Coloring sheets provide kids an educational option
During the COVID-19 outbreak, Maria Burns has discovered an unexpected way to share her talent as a designer.
Burns, a visual communication design major and graphic designer at the Byrd Polar and Climate Research Center, has been the artistic talent behind the weekly coloring sheets that the center is distributing each week through its Twitter account. The sheets serve a dual purpose — help kids learn about science and also keep them engaged with a project during a time when many of them are staying in the house.
“These can be useful,” said Burns, a Pittsburgh native. “Most of us aren’t leaving the house, and people are looking for little things that can provide a spark of excitement or joy. I’m happy to be able to provide that for other people.”
This project began prior to the COVID-19 outbreak. Initially, Burns worked with Byrd Center outreach director Jason Cervenec and scientist Michalea King to create the art as a proof of concept for a National Science Foundation-funded grant proposal.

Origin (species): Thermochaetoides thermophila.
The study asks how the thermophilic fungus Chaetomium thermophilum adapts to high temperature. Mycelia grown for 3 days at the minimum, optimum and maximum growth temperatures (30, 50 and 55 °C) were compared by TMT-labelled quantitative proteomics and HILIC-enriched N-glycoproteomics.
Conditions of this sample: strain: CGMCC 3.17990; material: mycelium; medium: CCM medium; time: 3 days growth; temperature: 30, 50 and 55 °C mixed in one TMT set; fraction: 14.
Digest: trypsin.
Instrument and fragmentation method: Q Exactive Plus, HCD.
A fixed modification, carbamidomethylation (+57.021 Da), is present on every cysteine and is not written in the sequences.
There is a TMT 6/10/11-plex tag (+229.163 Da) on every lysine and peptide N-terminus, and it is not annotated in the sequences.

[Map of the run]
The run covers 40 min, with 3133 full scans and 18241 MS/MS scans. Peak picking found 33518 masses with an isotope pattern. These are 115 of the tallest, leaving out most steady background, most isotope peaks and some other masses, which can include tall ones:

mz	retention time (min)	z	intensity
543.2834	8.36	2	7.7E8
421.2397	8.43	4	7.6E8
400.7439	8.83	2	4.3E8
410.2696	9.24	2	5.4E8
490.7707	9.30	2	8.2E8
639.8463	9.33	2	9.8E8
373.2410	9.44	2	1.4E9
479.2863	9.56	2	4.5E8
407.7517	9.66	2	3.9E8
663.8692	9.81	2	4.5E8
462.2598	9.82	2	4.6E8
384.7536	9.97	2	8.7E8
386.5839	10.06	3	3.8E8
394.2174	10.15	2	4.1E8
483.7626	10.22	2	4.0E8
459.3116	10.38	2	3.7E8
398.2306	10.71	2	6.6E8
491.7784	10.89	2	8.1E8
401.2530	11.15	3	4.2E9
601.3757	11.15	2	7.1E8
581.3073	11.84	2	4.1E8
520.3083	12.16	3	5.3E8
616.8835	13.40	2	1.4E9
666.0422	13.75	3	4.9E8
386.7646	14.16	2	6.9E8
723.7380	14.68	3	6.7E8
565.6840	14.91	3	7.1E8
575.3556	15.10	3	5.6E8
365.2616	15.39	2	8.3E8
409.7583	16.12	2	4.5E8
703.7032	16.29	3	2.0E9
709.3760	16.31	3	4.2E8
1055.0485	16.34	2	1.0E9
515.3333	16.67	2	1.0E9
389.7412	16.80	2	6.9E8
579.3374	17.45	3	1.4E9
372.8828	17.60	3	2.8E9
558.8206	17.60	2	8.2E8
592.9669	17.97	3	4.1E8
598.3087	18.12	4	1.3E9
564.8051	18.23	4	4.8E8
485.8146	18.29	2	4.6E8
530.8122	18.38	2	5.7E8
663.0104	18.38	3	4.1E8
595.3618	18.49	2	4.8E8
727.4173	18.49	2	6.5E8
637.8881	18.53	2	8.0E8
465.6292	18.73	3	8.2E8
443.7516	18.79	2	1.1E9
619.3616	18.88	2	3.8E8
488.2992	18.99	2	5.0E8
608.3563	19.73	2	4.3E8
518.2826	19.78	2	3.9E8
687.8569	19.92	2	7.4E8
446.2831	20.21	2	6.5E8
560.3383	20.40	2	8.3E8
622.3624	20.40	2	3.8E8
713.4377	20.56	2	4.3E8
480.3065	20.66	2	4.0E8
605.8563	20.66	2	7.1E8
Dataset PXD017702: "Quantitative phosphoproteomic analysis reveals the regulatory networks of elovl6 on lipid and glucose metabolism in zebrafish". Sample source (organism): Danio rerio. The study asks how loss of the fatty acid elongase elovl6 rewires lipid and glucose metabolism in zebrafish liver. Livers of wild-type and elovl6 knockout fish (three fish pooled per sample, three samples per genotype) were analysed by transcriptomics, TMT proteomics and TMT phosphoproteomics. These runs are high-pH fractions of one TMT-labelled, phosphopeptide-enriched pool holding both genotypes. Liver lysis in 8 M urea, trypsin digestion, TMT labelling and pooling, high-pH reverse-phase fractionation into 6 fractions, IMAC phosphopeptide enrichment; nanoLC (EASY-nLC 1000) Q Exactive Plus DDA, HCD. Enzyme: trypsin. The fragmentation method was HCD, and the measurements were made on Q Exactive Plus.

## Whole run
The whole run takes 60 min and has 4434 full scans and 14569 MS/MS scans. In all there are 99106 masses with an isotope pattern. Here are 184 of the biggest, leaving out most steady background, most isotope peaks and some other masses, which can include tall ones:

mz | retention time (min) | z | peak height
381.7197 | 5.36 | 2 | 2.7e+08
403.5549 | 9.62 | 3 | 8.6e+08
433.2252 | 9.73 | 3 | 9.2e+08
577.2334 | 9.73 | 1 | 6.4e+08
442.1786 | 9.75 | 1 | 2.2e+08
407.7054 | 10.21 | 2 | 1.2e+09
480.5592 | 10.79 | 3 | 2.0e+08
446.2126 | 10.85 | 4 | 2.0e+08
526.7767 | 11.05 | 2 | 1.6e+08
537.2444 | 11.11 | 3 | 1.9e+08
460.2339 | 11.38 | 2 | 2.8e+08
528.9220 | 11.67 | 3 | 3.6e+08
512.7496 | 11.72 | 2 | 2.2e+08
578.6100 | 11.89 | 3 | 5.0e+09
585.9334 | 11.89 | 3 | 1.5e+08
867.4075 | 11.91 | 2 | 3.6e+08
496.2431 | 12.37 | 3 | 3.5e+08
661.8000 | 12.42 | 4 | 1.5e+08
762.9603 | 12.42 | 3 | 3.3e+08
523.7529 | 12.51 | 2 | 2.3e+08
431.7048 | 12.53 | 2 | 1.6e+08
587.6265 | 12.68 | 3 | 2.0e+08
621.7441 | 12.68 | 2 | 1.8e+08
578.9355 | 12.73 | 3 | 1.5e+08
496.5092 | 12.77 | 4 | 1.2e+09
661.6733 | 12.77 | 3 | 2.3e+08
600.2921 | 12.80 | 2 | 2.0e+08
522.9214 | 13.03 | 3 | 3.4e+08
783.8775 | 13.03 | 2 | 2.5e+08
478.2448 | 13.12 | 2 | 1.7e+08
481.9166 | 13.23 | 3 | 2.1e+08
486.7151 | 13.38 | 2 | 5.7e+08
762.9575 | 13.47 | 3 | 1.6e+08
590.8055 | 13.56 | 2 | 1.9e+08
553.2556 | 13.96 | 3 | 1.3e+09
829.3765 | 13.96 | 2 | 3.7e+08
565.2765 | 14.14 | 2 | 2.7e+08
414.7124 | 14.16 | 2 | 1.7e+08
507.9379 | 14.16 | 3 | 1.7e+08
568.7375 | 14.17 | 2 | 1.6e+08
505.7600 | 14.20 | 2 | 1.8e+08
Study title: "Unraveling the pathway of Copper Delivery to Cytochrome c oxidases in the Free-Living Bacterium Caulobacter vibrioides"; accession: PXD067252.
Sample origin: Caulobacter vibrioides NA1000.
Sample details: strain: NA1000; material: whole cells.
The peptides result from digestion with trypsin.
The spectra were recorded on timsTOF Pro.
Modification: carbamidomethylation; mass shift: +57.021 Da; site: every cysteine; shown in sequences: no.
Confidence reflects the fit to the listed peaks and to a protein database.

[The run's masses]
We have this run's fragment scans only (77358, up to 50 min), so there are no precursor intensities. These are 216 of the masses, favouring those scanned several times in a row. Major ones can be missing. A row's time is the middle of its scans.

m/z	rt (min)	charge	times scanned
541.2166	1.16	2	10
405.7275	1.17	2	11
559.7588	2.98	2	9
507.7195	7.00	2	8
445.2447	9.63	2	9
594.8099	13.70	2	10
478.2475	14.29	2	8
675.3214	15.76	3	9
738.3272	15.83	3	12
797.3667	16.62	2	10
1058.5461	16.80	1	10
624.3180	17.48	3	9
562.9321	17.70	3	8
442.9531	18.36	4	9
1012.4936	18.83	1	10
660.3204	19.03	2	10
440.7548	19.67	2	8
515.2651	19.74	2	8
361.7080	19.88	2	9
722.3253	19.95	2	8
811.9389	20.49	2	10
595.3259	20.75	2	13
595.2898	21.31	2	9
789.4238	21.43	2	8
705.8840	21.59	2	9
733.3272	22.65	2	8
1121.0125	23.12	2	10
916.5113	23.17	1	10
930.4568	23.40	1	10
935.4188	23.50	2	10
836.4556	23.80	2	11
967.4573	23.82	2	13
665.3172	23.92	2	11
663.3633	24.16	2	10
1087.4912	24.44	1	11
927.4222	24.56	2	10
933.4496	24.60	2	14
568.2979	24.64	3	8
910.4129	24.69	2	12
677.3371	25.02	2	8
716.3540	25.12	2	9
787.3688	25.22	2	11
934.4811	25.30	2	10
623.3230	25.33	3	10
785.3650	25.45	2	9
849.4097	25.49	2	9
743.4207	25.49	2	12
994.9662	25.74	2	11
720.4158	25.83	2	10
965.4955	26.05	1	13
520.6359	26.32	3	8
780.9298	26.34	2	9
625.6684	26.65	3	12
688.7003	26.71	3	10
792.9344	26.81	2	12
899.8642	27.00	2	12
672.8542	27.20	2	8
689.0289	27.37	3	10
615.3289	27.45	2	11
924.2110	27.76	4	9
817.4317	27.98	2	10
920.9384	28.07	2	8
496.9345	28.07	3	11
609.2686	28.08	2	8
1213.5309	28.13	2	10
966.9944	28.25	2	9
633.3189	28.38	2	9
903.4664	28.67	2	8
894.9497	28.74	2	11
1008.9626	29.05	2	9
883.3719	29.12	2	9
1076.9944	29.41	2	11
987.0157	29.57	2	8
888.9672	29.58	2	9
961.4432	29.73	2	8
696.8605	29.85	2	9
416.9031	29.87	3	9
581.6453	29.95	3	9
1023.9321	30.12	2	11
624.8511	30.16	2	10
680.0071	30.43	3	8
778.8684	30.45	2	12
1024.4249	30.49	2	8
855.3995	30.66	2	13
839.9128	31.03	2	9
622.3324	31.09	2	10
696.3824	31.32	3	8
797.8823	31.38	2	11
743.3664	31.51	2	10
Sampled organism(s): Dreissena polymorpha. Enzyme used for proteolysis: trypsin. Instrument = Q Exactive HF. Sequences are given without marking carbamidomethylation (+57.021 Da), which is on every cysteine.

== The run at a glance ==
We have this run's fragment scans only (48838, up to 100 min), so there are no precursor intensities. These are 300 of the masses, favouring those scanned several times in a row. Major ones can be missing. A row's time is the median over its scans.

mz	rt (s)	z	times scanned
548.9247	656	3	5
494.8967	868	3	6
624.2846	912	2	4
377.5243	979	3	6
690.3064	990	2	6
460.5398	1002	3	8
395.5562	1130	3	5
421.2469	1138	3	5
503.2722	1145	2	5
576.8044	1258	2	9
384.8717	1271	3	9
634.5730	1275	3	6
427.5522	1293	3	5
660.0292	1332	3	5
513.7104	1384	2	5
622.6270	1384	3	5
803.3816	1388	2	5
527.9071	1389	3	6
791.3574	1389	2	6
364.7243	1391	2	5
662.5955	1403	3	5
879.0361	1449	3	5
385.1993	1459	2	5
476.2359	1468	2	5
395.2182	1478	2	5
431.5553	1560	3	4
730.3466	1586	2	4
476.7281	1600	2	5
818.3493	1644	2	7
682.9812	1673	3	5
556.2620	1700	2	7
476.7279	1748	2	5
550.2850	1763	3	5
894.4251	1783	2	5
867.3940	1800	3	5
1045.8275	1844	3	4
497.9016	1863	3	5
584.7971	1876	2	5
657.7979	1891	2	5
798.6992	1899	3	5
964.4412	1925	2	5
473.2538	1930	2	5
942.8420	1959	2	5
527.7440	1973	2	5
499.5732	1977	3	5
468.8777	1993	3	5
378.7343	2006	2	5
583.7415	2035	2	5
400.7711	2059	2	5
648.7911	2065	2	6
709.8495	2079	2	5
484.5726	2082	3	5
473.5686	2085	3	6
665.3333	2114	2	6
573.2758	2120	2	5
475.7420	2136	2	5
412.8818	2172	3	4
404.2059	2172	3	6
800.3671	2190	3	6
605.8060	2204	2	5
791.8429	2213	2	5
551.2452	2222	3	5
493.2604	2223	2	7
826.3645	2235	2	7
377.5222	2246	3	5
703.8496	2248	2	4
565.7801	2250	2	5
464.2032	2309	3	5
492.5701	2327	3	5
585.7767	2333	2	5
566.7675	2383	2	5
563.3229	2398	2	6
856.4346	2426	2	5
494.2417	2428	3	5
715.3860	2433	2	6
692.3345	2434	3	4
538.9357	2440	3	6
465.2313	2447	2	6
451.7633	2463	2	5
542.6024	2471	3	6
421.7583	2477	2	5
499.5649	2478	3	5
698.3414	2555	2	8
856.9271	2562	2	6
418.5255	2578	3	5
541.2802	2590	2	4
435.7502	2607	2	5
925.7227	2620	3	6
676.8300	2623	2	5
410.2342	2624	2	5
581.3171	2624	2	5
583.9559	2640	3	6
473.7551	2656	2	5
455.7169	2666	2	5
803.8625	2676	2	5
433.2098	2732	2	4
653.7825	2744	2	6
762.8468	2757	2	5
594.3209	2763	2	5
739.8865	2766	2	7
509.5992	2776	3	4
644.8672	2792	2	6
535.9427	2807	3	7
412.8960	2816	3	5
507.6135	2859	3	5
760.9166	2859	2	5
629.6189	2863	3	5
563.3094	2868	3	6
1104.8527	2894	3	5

When the outbreak caused many families to shelter in place, Cervenec saw an opportunity. “A number of colleagues and I have young children. This was something fun that we could give the wider community and also allow us to celebrate our science each week from a distance,” he said.
Thus far, Cervenec said the effort has received a strong response. The center is receiving numerous completed sheets, some from as far away as Mexico.
For Burns, this project has been yet another example of the varied experiences she’s had working as a designer at Byrd. Her work has ranged from designing flyers to designing an entire climate adaption proposal that the center created with the City of Columbus.
“I’ve met an incredible community of design peers at Ohio State,” she said. “I don’t think I’d have met people of the same caliber if I went to another university. The competitiveness here really elevated me.”
Published: April 15, 2020